Progress versus preservation as Parramatta transforms into Sydney’s ‘dual CBD’
What happens when you attempt to build Australia’s “next great city” on the site of its second oldest one? You get battlefields. Lots of them.
Parramatta is in the throes of a heritage war, the likes of which the country has rarely seen.
In colonial terms, the riverbank city is about as old as it gets. But Parramatta is now experiencing unprecedented growth and development, captured in the proud council tag-line: “We’re building Australia’s next great city.”
Dubbed “Sydney’s dual CBD” by the state government, there is $8 billion of development, a light rail network and the Parramatta Square urban renewal project in the pipeline.
But in a city as old as Parramatta – it was settled only a few months after Sydney – it is difficult to build much without disturbing the bones of the past.
The National Trust’s Parramatta branch president Brian Powyer said advocates were worn out trying to keep on top of the mounting development plans. There are nearly 500 heritage listings in Parramatta, he said.
“Parramatta is probably the most valuable heritage site in Australia,” Mr Powyer said.
Below are some of the major flashpoints as Parramatta’s past butts against its present and future.
The Cumberland Hospital Heritage precinct
Probably the most heated battle involves a collection of state-heritage listed buildings which form, according to advocates, “the most intact convict site in the world”.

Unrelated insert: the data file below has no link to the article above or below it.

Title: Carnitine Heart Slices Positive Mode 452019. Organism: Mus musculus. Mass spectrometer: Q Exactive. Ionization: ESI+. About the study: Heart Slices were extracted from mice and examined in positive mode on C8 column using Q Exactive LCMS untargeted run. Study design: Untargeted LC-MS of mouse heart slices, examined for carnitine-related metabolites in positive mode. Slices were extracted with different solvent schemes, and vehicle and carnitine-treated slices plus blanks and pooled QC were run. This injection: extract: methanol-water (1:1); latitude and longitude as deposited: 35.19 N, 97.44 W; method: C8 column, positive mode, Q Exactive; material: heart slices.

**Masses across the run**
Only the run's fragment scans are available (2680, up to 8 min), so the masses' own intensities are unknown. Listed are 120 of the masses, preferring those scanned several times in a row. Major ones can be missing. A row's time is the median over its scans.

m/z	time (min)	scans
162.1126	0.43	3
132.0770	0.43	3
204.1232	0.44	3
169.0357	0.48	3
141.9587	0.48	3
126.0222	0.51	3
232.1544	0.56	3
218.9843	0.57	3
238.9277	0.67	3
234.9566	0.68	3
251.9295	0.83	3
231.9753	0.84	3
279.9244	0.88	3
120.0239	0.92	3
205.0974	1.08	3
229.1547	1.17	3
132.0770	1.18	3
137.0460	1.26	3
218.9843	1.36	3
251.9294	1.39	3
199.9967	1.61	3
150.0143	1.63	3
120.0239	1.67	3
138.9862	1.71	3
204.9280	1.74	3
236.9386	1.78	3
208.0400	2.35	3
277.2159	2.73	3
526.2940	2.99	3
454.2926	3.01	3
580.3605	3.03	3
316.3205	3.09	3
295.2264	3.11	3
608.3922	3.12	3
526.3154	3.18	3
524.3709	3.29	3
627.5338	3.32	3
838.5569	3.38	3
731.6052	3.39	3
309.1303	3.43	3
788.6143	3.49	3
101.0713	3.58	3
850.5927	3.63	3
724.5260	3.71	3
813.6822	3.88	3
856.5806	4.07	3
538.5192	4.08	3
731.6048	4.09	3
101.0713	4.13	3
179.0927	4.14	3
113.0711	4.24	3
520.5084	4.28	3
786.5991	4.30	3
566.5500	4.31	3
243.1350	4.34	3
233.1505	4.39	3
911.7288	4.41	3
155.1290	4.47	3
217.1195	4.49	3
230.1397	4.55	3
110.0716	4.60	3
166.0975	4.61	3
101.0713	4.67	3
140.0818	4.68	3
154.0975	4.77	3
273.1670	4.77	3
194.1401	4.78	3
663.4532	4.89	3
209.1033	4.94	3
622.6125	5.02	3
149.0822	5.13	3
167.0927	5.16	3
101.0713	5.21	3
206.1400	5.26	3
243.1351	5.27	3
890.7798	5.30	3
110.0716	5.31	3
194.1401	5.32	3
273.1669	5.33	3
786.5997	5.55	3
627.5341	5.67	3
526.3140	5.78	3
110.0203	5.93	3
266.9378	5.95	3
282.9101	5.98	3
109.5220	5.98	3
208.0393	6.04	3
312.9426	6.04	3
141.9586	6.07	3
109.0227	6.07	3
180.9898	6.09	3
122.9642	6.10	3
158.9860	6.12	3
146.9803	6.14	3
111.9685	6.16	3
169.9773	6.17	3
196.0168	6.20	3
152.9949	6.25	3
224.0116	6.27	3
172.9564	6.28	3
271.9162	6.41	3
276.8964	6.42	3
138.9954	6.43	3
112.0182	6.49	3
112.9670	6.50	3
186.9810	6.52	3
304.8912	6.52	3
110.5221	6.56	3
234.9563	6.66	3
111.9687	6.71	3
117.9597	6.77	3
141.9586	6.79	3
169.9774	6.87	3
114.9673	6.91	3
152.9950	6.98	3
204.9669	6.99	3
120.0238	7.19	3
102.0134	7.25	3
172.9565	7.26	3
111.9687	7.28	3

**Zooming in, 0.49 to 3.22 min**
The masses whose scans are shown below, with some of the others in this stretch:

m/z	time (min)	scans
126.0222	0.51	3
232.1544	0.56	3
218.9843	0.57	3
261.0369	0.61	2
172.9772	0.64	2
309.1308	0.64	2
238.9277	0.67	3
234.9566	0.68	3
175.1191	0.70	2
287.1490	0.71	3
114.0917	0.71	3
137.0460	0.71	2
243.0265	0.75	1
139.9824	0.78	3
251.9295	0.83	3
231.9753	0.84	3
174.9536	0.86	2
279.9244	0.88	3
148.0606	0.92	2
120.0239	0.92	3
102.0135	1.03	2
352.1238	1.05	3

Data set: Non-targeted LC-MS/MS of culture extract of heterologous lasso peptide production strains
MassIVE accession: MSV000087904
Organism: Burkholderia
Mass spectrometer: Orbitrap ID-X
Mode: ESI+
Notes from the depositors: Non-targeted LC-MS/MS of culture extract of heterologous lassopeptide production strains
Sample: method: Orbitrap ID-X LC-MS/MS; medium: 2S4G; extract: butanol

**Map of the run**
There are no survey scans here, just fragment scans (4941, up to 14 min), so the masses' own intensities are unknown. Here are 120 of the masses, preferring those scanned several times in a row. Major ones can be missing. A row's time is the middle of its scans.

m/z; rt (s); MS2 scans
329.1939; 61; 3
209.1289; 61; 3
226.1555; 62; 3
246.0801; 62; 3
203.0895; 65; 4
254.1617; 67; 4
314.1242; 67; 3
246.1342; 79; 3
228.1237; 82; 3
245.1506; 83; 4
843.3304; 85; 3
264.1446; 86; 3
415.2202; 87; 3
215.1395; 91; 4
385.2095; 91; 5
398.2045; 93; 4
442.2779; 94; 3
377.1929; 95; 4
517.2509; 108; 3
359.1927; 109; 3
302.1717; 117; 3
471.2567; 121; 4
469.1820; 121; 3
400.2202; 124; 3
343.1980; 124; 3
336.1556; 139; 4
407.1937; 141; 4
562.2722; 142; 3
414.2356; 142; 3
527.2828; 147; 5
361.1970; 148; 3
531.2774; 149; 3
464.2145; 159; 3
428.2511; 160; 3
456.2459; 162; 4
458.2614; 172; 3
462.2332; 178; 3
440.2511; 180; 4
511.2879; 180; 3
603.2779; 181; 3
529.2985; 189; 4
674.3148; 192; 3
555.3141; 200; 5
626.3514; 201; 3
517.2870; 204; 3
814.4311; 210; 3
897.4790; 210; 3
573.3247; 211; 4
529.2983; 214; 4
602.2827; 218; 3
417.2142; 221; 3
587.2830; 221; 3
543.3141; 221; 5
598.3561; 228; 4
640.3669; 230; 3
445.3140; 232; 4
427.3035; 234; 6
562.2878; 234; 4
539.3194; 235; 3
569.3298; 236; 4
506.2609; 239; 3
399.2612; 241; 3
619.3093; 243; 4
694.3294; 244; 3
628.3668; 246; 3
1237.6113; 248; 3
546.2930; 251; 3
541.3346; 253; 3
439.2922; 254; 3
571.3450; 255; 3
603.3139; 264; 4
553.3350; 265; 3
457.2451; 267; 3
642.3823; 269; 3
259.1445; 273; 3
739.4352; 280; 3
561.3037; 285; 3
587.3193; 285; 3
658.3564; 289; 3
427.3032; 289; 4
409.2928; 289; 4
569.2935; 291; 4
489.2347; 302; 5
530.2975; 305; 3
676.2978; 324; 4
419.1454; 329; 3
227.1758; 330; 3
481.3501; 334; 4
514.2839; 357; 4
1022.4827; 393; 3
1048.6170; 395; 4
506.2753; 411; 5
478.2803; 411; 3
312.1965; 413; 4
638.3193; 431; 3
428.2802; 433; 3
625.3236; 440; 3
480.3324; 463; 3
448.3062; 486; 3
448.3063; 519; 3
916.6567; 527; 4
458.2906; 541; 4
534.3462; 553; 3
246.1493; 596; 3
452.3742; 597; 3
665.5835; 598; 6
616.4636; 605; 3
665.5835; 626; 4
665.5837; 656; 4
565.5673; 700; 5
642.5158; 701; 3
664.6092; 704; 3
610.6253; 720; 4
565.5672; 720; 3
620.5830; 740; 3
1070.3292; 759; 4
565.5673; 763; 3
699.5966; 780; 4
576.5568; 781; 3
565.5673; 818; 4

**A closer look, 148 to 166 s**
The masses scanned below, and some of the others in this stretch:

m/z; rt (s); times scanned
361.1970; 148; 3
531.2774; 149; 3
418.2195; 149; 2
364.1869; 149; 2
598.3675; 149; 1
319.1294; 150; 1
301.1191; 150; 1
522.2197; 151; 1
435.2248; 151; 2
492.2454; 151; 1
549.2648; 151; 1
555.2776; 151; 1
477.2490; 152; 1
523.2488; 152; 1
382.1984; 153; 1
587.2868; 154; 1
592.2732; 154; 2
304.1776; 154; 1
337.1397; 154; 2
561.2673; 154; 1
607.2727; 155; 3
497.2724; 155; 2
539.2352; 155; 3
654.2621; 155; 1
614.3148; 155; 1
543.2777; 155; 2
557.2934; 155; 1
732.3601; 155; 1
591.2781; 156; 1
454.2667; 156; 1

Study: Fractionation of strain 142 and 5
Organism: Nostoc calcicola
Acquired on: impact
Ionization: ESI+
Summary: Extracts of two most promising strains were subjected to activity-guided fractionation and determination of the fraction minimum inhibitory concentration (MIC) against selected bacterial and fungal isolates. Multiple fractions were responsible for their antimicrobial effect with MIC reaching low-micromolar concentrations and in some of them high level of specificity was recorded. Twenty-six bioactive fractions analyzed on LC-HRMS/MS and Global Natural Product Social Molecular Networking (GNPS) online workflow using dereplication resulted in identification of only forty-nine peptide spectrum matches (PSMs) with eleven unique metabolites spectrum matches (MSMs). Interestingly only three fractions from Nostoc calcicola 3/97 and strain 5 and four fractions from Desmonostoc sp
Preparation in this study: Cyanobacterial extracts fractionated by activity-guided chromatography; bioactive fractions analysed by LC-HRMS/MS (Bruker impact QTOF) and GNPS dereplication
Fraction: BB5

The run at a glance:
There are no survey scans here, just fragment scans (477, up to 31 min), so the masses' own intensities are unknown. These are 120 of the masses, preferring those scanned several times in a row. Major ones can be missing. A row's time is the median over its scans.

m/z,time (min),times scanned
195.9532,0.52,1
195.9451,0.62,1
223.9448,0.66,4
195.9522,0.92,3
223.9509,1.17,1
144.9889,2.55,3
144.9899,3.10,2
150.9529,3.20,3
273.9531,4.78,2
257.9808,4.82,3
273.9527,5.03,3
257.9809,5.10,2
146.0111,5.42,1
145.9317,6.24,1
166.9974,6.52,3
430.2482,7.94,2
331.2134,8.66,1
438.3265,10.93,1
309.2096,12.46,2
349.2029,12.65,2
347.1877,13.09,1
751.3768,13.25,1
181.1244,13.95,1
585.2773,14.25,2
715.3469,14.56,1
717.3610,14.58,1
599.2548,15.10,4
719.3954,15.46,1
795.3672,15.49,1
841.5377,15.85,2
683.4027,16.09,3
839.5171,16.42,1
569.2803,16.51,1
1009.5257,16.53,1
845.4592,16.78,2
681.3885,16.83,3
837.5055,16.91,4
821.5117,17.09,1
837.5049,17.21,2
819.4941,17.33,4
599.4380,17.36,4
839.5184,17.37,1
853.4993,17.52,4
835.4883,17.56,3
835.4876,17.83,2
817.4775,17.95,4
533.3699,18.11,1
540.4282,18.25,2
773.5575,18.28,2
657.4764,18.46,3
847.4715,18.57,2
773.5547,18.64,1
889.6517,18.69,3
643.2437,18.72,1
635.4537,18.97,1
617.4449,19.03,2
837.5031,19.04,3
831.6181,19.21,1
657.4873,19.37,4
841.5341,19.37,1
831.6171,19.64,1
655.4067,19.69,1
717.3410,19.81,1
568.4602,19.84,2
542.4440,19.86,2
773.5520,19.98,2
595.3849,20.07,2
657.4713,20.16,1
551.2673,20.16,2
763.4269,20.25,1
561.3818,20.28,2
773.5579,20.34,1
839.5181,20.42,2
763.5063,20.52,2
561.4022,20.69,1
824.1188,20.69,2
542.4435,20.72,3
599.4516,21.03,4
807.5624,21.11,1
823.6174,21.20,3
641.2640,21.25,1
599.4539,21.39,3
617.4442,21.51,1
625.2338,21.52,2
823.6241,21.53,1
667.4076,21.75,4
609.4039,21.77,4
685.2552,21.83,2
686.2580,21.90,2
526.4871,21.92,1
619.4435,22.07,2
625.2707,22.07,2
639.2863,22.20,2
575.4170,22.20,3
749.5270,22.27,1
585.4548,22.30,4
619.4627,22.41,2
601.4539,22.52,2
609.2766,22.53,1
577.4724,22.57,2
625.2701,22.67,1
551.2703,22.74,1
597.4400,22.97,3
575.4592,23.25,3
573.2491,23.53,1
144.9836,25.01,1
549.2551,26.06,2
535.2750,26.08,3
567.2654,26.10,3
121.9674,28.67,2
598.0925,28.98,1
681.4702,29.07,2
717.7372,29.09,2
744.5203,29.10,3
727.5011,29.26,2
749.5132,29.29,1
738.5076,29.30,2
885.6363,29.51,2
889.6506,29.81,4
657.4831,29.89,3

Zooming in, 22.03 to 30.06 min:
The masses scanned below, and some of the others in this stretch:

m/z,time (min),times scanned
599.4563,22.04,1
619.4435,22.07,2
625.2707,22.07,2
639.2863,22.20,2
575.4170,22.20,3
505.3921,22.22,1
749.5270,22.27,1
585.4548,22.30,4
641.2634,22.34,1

The site houses a number of significant buildings – including the former Roman Catholic orphanage, Parramatta Asylum and Parramatta Girls Home – which reflect the formative years of the colony.
The jewel of the site is the 1818 Francis Greenway-designed Female Factory, which was the destination for all unassigned convict women sent to NSW.
The Female Factory, in about 1938. Photo: Fairfax Photo Library
As part of the government’s Parramatta North Urban Transformation Project, there are plans to build 3900 dwellings, with buildings up to 30 storeys tall, near the precinct.
The building are largely neglected and inaccessible and UrbanGrowth NSW says the development intends to “activate heritage, rather than ‘mothball’ it, through restoration and adaptive reuse of buildings”.
But Greater Western Sydney Heritage Action Group founder June Bullivant said it would prevent future protection of the site.
She compared the campaign to save the precinct with the battle to save The Rocks from being transformed into skyscrapers in the 1970s.
“Once they push even one building there, that disturbs what is there, that stops you from any chance of world heritage listing,” Ms Bullivant said.
The Director of Heritage Conservation at the University of Sydney, Cameron Logan, said there was a real risk in Parramatta that heritage items would be dwarfed by the construction of tall buildings.
“Dwarfing is when you essentially make a mockery of their context by allowing development of very tall buildings right in the vicinity,” Dr Logan said.
“If assessed properly that shouldn’t happen and the development framework shouldn’t enable that but it happens and we have seen it in Australian cities before.”
The Lennox Bridge